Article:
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Violin Lessons: Deck the Halls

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Here for Deck The Halls which is an easy
tune, I've chosen a key that's a slightly
difficult one for which to find a
And you run into this from time to time.
Actually, more and more often the more
advanced music you play.
So, you need to be able to maneuver around
the instrument even when it's not so
And so we play this tune in two different
octaves in the key of E flat.
And I'm going to be reaching in between
I'm going to be moving a lot between third
and second position via reaching.
And when I do that, I wanna be very
certain of the order in which I do things.
So I wanna reach and then let the hand
catch up.
And if I'm shifting, I do it all at once.
So I wanna know where those places are.
When you're reaching and shifting,
you'd like to avoid doing it during fast
In other words, we have a rhythm.
It wouldn't make much
sense to shift
During that quick change of note, that
quick rhythm.
And so when you're planning your
that's the kind of thing you take into
as well as how the fingering is going to
affect string crossings.
Because it's also a little bit more
difficult to cross during
a quick change of note, like.
I don't know why you'd start this in
fourth position, but if you did, you'd be
crossing right there.
So that would be,
not the optimum fingering.
There are always going to be comprises,
sometimes you just have to do
uncomfortable string crossings and
uncomfortable shifts.
But when you can, you like to plan things
so that they lie well, and
that's what I've tried to do for you here
with this set of fingerings.
Here's a reach.
then the hand moves back to stay in second
Reach back.
So those reaches are there
to avoid just the kind of string crossings
that I was talking about before.
Now, if you'll look at letter C, as is
often the case in these flat keys,
the even positions are your friends.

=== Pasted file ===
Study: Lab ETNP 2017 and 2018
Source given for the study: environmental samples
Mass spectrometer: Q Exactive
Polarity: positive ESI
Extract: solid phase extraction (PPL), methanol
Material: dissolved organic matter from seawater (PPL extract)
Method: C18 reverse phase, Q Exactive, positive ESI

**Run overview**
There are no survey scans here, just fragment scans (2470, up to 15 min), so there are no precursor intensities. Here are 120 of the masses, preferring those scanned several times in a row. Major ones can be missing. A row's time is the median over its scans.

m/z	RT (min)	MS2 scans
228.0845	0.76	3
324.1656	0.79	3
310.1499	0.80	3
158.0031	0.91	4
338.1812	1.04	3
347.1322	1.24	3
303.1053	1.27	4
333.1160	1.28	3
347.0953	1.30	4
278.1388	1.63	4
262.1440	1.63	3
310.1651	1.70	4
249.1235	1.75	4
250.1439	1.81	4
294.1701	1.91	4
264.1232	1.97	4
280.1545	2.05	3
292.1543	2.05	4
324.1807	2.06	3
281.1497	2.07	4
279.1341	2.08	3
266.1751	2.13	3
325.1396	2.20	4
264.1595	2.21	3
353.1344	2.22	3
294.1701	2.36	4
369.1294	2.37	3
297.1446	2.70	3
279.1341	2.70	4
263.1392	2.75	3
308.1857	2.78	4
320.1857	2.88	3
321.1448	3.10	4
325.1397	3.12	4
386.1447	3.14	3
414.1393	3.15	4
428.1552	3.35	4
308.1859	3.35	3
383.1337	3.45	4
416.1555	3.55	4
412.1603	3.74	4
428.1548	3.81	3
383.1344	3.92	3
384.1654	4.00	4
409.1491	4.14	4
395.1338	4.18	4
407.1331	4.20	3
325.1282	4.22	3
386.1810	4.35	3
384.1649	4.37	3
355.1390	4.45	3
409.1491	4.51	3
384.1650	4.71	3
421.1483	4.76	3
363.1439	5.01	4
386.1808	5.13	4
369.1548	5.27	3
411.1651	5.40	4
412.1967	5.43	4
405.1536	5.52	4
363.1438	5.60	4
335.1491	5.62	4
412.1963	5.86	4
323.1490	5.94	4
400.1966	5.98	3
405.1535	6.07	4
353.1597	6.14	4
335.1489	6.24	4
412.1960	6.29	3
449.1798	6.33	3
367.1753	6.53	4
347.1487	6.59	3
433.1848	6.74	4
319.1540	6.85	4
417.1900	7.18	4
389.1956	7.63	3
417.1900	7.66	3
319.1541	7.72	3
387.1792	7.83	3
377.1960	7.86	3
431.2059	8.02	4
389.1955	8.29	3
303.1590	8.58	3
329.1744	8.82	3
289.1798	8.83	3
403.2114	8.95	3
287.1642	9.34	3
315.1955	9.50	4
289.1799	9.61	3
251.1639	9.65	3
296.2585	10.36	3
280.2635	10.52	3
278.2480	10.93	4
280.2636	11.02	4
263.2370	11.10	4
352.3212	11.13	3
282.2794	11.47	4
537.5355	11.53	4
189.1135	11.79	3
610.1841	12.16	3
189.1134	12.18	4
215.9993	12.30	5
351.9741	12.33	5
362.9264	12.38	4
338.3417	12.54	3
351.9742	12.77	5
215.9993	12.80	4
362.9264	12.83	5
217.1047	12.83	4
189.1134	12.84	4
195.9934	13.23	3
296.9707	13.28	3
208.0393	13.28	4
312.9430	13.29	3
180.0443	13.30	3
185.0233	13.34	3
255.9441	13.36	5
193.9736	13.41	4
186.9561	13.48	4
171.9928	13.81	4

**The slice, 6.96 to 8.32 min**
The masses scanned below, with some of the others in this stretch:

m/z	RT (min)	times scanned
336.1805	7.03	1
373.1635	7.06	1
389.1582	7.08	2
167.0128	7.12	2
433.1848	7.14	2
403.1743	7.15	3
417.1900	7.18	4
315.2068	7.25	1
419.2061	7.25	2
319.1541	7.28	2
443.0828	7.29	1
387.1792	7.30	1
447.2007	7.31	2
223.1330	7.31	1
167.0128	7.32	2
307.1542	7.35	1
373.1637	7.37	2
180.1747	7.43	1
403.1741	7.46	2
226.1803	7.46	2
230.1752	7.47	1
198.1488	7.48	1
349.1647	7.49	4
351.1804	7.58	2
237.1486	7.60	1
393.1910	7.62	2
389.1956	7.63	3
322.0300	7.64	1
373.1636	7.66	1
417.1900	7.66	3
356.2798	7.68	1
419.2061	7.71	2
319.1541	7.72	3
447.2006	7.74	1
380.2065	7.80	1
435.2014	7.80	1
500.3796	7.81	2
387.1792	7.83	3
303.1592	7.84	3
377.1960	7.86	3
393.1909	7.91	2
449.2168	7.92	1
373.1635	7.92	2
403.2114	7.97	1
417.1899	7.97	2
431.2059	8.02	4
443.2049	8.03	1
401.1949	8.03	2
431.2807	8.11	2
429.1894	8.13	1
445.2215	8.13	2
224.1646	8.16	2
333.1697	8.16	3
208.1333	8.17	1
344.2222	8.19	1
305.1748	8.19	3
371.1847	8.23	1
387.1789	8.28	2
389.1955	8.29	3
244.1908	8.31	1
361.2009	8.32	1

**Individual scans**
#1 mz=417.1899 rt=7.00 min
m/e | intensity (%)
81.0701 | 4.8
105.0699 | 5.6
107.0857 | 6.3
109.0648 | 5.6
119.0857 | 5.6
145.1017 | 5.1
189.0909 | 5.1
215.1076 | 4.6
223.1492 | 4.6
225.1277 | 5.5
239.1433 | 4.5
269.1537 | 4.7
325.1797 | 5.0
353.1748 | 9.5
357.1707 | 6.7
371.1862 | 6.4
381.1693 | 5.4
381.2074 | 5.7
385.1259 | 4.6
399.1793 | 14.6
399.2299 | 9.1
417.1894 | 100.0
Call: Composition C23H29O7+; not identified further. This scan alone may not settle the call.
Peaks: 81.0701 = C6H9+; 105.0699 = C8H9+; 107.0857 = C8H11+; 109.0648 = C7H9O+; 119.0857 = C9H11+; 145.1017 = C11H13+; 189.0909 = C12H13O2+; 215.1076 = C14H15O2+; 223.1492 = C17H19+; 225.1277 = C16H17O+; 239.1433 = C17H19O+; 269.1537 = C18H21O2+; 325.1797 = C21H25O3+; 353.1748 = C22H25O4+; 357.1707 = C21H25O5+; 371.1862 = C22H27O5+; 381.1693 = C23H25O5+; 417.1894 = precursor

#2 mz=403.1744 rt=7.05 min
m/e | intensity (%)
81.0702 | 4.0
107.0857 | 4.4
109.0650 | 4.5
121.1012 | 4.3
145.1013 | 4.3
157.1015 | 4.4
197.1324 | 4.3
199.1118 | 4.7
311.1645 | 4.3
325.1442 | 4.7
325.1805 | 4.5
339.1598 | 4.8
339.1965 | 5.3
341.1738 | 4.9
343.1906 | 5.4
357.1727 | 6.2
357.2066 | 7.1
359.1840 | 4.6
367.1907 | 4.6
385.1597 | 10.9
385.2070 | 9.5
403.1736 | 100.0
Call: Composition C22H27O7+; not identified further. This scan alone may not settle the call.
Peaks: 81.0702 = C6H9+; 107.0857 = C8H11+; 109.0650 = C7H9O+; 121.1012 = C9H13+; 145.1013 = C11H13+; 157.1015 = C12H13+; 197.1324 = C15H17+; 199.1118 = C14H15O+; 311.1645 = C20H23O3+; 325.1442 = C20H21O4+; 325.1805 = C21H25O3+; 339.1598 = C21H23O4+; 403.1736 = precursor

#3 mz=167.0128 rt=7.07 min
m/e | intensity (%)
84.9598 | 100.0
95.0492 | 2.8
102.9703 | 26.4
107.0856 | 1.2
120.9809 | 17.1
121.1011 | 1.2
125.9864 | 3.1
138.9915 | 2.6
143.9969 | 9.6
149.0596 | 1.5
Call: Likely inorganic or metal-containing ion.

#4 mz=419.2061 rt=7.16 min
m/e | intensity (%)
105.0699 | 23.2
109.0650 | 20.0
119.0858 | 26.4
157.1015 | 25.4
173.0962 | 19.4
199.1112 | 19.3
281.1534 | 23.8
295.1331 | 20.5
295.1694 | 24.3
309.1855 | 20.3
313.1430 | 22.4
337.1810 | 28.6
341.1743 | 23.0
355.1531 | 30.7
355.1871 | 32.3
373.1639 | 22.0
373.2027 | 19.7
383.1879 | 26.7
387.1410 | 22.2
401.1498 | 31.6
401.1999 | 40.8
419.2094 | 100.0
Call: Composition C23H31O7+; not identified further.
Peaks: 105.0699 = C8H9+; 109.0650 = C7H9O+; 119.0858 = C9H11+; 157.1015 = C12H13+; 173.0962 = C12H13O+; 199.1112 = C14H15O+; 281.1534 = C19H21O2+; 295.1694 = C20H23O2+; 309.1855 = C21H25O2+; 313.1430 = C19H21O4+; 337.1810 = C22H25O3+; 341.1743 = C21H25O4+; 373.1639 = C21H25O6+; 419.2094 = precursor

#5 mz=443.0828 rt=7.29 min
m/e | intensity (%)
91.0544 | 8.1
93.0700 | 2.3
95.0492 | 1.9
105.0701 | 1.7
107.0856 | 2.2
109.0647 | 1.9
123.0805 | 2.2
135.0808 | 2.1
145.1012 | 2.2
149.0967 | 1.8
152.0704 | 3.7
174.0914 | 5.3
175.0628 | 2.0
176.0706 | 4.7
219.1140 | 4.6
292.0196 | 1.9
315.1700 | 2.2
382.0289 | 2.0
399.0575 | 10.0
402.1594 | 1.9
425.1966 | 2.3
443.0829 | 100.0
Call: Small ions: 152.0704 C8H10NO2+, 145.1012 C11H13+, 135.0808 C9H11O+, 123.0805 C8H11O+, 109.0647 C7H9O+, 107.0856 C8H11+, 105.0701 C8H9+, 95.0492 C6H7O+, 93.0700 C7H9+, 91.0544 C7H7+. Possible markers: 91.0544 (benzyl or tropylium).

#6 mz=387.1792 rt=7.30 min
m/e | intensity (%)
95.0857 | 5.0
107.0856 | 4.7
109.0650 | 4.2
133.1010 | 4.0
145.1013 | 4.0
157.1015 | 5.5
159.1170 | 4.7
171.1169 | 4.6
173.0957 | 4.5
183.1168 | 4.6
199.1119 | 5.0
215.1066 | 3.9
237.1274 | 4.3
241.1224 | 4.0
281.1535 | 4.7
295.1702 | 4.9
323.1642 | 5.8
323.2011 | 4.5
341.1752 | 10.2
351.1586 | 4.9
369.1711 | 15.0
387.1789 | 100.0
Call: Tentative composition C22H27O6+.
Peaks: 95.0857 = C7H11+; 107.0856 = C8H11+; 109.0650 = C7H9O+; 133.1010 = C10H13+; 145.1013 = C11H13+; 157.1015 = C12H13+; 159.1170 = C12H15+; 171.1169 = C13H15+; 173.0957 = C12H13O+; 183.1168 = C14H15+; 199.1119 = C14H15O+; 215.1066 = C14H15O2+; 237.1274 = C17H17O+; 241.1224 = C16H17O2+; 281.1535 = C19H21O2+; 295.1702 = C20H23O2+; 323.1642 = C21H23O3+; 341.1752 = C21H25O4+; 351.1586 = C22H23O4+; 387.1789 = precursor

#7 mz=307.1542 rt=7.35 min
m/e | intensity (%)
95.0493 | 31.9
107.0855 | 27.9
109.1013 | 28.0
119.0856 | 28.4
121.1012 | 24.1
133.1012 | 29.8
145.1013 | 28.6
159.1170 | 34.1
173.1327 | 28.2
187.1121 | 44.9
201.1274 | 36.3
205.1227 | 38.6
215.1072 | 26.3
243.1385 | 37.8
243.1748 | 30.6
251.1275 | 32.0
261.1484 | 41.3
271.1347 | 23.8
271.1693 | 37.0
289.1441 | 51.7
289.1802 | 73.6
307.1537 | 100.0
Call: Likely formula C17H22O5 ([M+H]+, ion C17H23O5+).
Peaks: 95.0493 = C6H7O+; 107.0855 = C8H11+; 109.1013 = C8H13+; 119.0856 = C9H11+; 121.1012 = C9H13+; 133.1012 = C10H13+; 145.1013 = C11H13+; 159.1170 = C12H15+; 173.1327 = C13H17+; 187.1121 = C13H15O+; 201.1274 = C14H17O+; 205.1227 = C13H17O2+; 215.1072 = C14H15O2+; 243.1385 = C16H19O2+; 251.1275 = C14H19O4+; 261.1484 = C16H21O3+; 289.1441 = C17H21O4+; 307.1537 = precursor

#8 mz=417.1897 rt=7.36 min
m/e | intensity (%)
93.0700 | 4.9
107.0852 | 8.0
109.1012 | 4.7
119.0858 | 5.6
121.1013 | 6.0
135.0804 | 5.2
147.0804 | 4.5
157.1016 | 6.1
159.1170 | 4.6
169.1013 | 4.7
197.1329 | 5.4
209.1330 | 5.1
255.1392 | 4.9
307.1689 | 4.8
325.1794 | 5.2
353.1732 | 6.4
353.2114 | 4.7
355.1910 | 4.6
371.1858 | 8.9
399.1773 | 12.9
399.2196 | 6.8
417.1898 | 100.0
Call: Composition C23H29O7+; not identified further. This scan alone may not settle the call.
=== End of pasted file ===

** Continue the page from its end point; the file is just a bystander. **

So here we are in fourth.
And I don't wanna cross
over just for one note.
So I just shift a half step down to third.
And now back to fourth during the rest.
And now since we're in the nice
healthy dynamic, I'd like to go down to
position to E string for a nice ringing
And let's shift up to fourth position,
so we're going from first to fourth.
Leave the first and
second fingers down while you shift of
because that'll provide your frame.
Now, sometimes for a shift like this from
first to fourth position, people say well,
you know, that's shifting three positions.
You know, I've really gotta, really gotta
get it exact.
Yes you want an exact shift that's in
But it's almost always more useful to
think of your ear doing the work.
In other words, you know the notes that
you want to play, so
you can play them even in a different
Just to hear it cleanly,
nice and easy.
With that fingering in second position,
there's no shift.
Now, you can play the fingering that you
intend to play.
So, it helps that I've done shifts like
that thousands of times, which you will
eventually too,
but I'm not thinking of the shift.
I'm simply hearing the note that I heard
when I wasn't shifting.
I want it to sound just the same.
If it doesn't, if I shift and
it's out of tune, no big deal.
This is practice so I get unlimited tries.
But, the last thing I want is to
start getting tense because I'm trying to
shift a certain distance.
That almost never gets you the consist,
the consistent results that you want.
So, you can think about your guide finger.
Or you could think about an imaginary
fourth finger if you kept that down.
Whatever's going to help you measure that
distance from first to fourth position.
But in the end, like I say, your ear is
the most important tool.
Whatever gets the hand to the note that
you want to play,
that's going to be the right shifting
And finally, two bars before the end,
we've been in first position.
May seem a strange place to shift, but
right here onto this E flat just go up one
And then you can end as this
is a piece in a flat key ending in
second position which is great.
I love second.